Epileptics need not apply
After a monotonous 9 to 5 shift, you get home and look around, deciding that you need a change so you call up a few friends and arrange to do something exciting. How about that new ‘escape room’ thingy that just opened near the town? The posters look stimulating and it’s had great reviews! Everyone agrees that it’s a good idea so you decide to book in and a few days later you are standing in the blackened void that is the Trapp’d reception eagerly waiting.
You have decided to try ‘The Monosphere’ room which promises to be a crazy, mind-bending psychoactive experience all rolled into one fascinating room. What you don’t realise, however, is that the government are actually using this room to test a new form of mind-modification to try and create the ‘perfect utopia’ within society – a sort of brain-washing totalitarian epidemic, if you will. Anyone who attempts this ‘escape room’ unconsciously falls into a passive stupor of compliance and conformity; Do not let this be you! Figure out a way to escape without alerting anyone to your recognition of the untold activities being performed within this room. Trapp’d in with 60 minutes to escape before you lose your mind!
A thorough scrubbing of our hands was necessary following our escape from the Molten Creek Mine, but luckily there was plenty of hot water available (and it was needed). Now squeaky clean, we settled down in reception to receive our room-specific briefing for Monosphere. With the slightly ominous question, “Do you suffer from epilepsy, or have a sensitivity to flashing lights,” we were handed our customary Trapp’d blindfolds and led to the door of our final room for the day. With our vision obscured, Gord and I were led in separately and informed that our time would start with the closure of the door.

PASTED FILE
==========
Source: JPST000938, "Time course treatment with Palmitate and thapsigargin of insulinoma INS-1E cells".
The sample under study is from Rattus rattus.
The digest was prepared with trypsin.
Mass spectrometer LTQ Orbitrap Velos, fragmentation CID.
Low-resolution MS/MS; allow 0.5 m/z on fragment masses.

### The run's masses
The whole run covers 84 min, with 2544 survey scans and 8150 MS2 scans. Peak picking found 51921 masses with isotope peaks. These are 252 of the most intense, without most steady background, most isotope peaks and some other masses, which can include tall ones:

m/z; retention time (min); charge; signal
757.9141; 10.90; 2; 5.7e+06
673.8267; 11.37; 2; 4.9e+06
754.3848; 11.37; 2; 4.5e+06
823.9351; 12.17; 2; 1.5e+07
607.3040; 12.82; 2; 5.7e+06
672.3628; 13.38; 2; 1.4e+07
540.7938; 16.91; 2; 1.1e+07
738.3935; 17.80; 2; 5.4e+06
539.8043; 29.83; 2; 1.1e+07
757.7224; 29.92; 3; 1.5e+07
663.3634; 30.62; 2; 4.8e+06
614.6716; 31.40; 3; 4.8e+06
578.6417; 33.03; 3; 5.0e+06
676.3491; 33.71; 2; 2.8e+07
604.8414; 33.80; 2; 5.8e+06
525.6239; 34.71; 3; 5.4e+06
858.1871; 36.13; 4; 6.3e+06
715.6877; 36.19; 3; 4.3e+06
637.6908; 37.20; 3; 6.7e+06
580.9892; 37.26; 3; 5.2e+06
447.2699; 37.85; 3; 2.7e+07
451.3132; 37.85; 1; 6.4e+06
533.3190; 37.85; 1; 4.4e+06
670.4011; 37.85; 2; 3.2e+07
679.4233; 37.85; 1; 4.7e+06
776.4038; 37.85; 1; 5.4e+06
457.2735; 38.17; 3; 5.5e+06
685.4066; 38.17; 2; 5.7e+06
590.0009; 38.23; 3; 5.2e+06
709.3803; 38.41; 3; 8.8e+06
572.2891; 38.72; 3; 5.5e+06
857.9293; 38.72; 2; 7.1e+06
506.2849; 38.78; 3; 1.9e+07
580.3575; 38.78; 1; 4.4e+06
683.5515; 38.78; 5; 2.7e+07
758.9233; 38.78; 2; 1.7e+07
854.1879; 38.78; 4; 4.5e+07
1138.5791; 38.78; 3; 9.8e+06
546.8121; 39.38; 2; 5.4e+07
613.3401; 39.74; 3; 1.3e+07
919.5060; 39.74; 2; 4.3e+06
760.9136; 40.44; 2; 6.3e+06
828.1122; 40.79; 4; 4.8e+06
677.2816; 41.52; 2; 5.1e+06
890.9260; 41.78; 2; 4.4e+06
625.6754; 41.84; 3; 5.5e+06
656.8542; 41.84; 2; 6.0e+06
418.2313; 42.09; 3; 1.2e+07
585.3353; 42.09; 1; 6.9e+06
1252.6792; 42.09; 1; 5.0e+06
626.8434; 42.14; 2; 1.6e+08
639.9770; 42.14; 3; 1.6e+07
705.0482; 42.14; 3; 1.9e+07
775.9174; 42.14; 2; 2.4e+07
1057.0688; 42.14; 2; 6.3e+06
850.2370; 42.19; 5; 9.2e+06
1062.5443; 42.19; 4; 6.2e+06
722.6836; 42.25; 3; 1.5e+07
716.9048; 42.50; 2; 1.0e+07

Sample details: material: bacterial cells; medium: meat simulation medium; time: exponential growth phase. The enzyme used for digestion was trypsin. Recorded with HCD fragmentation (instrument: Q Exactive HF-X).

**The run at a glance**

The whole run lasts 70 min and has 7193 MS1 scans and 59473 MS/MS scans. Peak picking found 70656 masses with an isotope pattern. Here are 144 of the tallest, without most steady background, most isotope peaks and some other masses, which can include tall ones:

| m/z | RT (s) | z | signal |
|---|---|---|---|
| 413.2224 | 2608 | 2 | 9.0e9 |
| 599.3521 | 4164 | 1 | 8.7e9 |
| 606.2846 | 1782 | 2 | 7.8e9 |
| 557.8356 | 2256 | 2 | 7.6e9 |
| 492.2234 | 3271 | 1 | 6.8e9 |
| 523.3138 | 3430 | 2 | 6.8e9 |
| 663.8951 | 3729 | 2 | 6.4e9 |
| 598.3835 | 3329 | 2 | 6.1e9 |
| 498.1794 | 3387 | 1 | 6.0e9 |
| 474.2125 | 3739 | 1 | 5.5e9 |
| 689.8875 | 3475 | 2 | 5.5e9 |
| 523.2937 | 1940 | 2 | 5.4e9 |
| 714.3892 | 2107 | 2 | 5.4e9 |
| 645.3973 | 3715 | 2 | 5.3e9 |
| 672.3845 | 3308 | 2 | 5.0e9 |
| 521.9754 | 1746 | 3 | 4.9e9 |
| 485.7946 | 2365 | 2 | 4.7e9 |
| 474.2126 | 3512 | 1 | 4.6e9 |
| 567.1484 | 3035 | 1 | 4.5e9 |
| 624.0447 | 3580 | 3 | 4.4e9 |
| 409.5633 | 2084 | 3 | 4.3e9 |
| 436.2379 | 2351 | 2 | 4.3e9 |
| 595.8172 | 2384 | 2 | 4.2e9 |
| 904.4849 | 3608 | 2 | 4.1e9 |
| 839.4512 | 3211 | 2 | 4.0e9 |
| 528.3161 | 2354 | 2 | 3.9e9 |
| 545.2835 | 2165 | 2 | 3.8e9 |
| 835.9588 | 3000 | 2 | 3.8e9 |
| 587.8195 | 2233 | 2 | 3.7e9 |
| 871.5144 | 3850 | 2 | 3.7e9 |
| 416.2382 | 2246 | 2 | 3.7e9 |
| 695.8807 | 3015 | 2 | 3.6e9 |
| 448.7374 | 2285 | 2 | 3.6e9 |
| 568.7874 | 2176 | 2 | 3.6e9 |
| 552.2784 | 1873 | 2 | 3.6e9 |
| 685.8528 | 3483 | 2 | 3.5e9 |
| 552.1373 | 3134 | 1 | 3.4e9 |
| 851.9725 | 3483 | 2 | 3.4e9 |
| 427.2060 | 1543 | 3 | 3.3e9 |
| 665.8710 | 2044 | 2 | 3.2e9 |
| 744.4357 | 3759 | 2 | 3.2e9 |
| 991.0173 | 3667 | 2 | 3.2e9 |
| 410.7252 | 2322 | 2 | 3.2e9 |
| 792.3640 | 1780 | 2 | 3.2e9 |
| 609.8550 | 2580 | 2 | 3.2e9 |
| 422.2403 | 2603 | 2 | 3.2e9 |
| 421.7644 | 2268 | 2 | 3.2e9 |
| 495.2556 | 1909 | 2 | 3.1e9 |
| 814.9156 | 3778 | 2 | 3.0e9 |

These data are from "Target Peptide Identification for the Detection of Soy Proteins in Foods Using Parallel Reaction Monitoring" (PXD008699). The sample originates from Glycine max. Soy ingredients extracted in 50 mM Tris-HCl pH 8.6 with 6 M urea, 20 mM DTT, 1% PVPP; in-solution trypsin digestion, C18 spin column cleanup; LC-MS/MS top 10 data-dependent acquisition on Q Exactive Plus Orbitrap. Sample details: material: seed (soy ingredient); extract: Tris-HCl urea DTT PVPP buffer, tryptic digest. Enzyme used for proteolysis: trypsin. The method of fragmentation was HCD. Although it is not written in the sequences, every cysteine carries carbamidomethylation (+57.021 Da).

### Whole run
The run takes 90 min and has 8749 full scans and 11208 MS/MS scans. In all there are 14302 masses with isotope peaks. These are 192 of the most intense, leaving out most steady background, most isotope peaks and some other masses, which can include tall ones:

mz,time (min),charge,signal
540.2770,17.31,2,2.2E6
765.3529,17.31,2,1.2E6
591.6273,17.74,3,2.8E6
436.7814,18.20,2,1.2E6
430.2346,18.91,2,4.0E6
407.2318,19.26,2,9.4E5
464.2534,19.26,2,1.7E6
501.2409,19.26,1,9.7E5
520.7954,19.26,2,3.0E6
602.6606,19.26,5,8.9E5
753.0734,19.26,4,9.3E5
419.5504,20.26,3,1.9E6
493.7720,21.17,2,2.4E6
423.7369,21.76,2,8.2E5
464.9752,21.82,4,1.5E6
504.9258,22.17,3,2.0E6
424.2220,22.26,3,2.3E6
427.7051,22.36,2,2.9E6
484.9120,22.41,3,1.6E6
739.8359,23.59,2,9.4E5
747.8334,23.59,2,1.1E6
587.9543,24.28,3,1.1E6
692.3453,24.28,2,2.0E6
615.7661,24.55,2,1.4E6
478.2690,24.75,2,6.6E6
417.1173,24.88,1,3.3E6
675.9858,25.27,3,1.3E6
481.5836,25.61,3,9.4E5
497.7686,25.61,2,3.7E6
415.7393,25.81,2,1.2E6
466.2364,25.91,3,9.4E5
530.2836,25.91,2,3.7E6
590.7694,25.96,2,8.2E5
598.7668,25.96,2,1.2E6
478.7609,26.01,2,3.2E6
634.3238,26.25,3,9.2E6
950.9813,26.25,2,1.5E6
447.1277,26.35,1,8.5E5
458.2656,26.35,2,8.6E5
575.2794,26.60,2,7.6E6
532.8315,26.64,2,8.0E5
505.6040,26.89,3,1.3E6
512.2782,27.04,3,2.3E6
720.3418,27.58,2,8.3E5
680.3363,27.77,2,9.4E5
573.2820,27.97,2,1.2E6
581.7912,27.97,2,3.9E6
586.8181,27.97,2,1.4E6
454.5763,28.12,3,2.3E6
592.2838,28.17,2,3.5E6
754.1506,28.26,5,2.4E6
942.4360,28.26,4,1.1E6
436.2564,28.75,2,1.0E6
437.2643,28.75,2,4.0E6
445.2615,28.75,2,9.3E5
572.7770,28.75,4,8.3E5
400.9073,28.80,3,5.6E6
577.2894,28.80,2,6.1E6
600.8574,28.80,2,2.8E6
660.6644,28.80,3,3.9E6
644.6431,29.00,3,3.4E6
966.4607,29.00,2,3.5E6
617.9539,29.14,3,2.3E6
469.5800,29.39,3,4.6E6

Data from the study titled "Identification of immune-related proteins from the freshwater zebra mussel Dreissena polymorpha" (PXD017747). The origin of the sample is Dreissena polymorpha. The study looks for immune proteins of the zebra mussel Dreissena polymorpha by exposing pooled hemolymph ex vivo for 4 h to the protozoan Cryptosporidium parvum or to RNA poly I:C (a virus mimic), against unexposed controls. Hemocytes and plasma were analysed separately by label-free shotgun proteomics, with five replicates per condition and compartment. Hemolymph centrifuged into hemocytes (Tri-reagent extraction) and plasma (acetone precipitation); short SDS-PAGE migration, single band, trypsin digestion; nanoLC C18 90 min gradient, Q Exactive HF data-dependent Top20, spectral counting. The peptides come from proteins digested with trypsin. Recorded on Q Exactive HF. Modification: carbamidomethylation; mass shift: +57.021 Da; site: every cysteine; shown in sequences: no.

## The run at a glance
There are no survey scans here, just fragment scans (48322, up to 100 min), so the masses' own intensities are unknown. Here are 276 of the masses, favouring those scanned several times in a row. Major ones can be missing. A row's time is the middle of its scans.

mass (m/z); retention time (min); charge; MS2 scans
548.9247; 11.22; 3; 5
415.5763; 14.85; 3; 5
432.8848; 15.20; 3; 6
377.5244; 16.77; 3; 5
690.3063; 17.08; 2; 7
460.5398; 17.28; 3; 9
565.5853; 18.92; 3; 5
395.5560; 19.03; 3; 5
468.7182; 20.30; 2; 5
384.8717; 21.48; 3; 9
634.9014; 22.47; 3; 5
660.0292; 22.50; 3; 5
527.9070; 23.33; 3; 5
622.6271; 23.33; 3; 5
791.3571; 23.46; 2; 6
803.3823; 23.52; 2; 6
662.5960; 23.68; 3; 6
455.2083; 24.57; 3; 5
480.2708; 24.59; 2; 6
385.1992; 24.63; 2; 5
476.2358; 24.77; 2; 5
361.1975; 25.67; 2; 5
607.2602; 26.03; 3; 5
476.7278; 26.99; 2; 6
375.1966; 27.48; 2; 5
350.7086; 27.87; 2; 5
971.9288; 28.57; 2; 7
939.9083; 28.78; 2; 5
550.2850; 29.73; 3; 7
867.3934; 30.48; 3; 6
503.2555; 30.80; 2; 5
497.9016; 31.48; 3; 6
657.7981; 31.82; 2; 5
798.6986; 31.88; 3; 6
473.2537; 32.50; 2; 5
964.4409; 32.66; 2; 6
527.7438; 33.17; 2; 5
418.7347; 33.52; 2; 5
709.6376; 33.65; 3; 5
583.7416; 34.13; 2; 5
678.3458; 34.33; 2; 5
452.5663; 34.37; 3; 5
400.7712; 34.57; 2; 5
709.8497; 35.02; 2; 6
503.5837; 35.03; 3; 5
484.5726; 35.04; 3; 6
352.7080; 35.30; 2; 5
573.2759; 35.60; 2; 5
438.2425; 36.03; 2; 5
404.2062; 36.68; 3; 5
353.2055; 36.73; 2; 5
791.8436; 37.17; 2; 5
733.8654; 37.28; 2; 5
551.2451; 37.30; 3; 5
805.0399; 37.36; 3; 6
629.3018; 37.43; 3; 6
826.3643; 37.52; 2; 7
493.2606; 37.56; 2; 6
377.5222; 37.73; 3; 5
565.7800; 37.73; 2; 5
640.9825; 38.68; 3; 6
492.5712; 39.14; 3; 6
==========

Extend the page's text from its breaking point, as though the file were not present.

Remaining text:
The Monosphere is minimalist, with very few hiding places – so few in fact that those who dislike searching will be pleased, as there is very little you will need to actively search for. Likewise, it is minimal in regard to the volume of tasks to complete. The puzzles in here aren’t going to blow experienced teams away with their ingenuity, but as it contains the types of puzzles that are typical to escape rooms across the globe and the linear nature of the game, The Monosphere would be an excellent choice for a newcomer to the world of escaping, or for enthusiasts looking to tackle their first room in a smaller team. In fact, the biggest challenge to overcome here is the lighting.
Those that are sensitive to strobing lights will be pleased to know that this doesn’t last the entire time, but it does make some of the initial tasks much more challenging, even with the provided torches. Gord and I struggled particularly on one colour-based puzzle at the start. (NB, if anyone in your team is colour blind, I would suggest you ask to be in the main part of the room, as the start is split.) Warnings about the strobes aren’t present at the point of booking, so this effect can be toned down or turned off upon request – if you do have issues with strobes, be sure to mention this to your GM. We opted to go for the full psychedelic effect, but I was definitely relieved when we managed to turn it off.
When I’m determining how immersive a room is, I like to see if a puzzle not only makes sense but fits the theme. If your premise is “It’s an Escape Room,” well, you can do just about anything you like and still be on theme; The Monosphere is neither the first nor will it be the last to take advantage of this. This same premise allows a game the same freedom in set design – anything goes. The Monosphere has taken the premise of a psychoactive experience to the max, with the entire room seemingly contained in one big optical illusion, using lighting and sound to enhance the experience, rather than relying on exciting props or furniture.
The entire premise is that we’re there to do an escape room, and although we have to escape before we end up the victims of mind control, there was no story arc to drive us forward, the game never really felt as though it had a climax, although the ending was clear enough.
As is the standard across Trapp’d rooms, clues were delivered over the speaker system. The puzzles were logical enough that we didn’t often find ourselves floundering but on one or two occasions we did require a bit of help. Our GM was attentive and ready to nudge us back in the right direction or confirm we were on the right track in a few instances.
The Monosphere probably won’t be winning any awards, but I found it enjoyable. What I’m most impressed by is how Trapp’d have managed to keep it so clean given the amount of white in a room located next door to Molten Creek Mine.
Team: 2 players – escaped in 37:47
Address: 24 Connaught Street, Northampton, NN1 3BP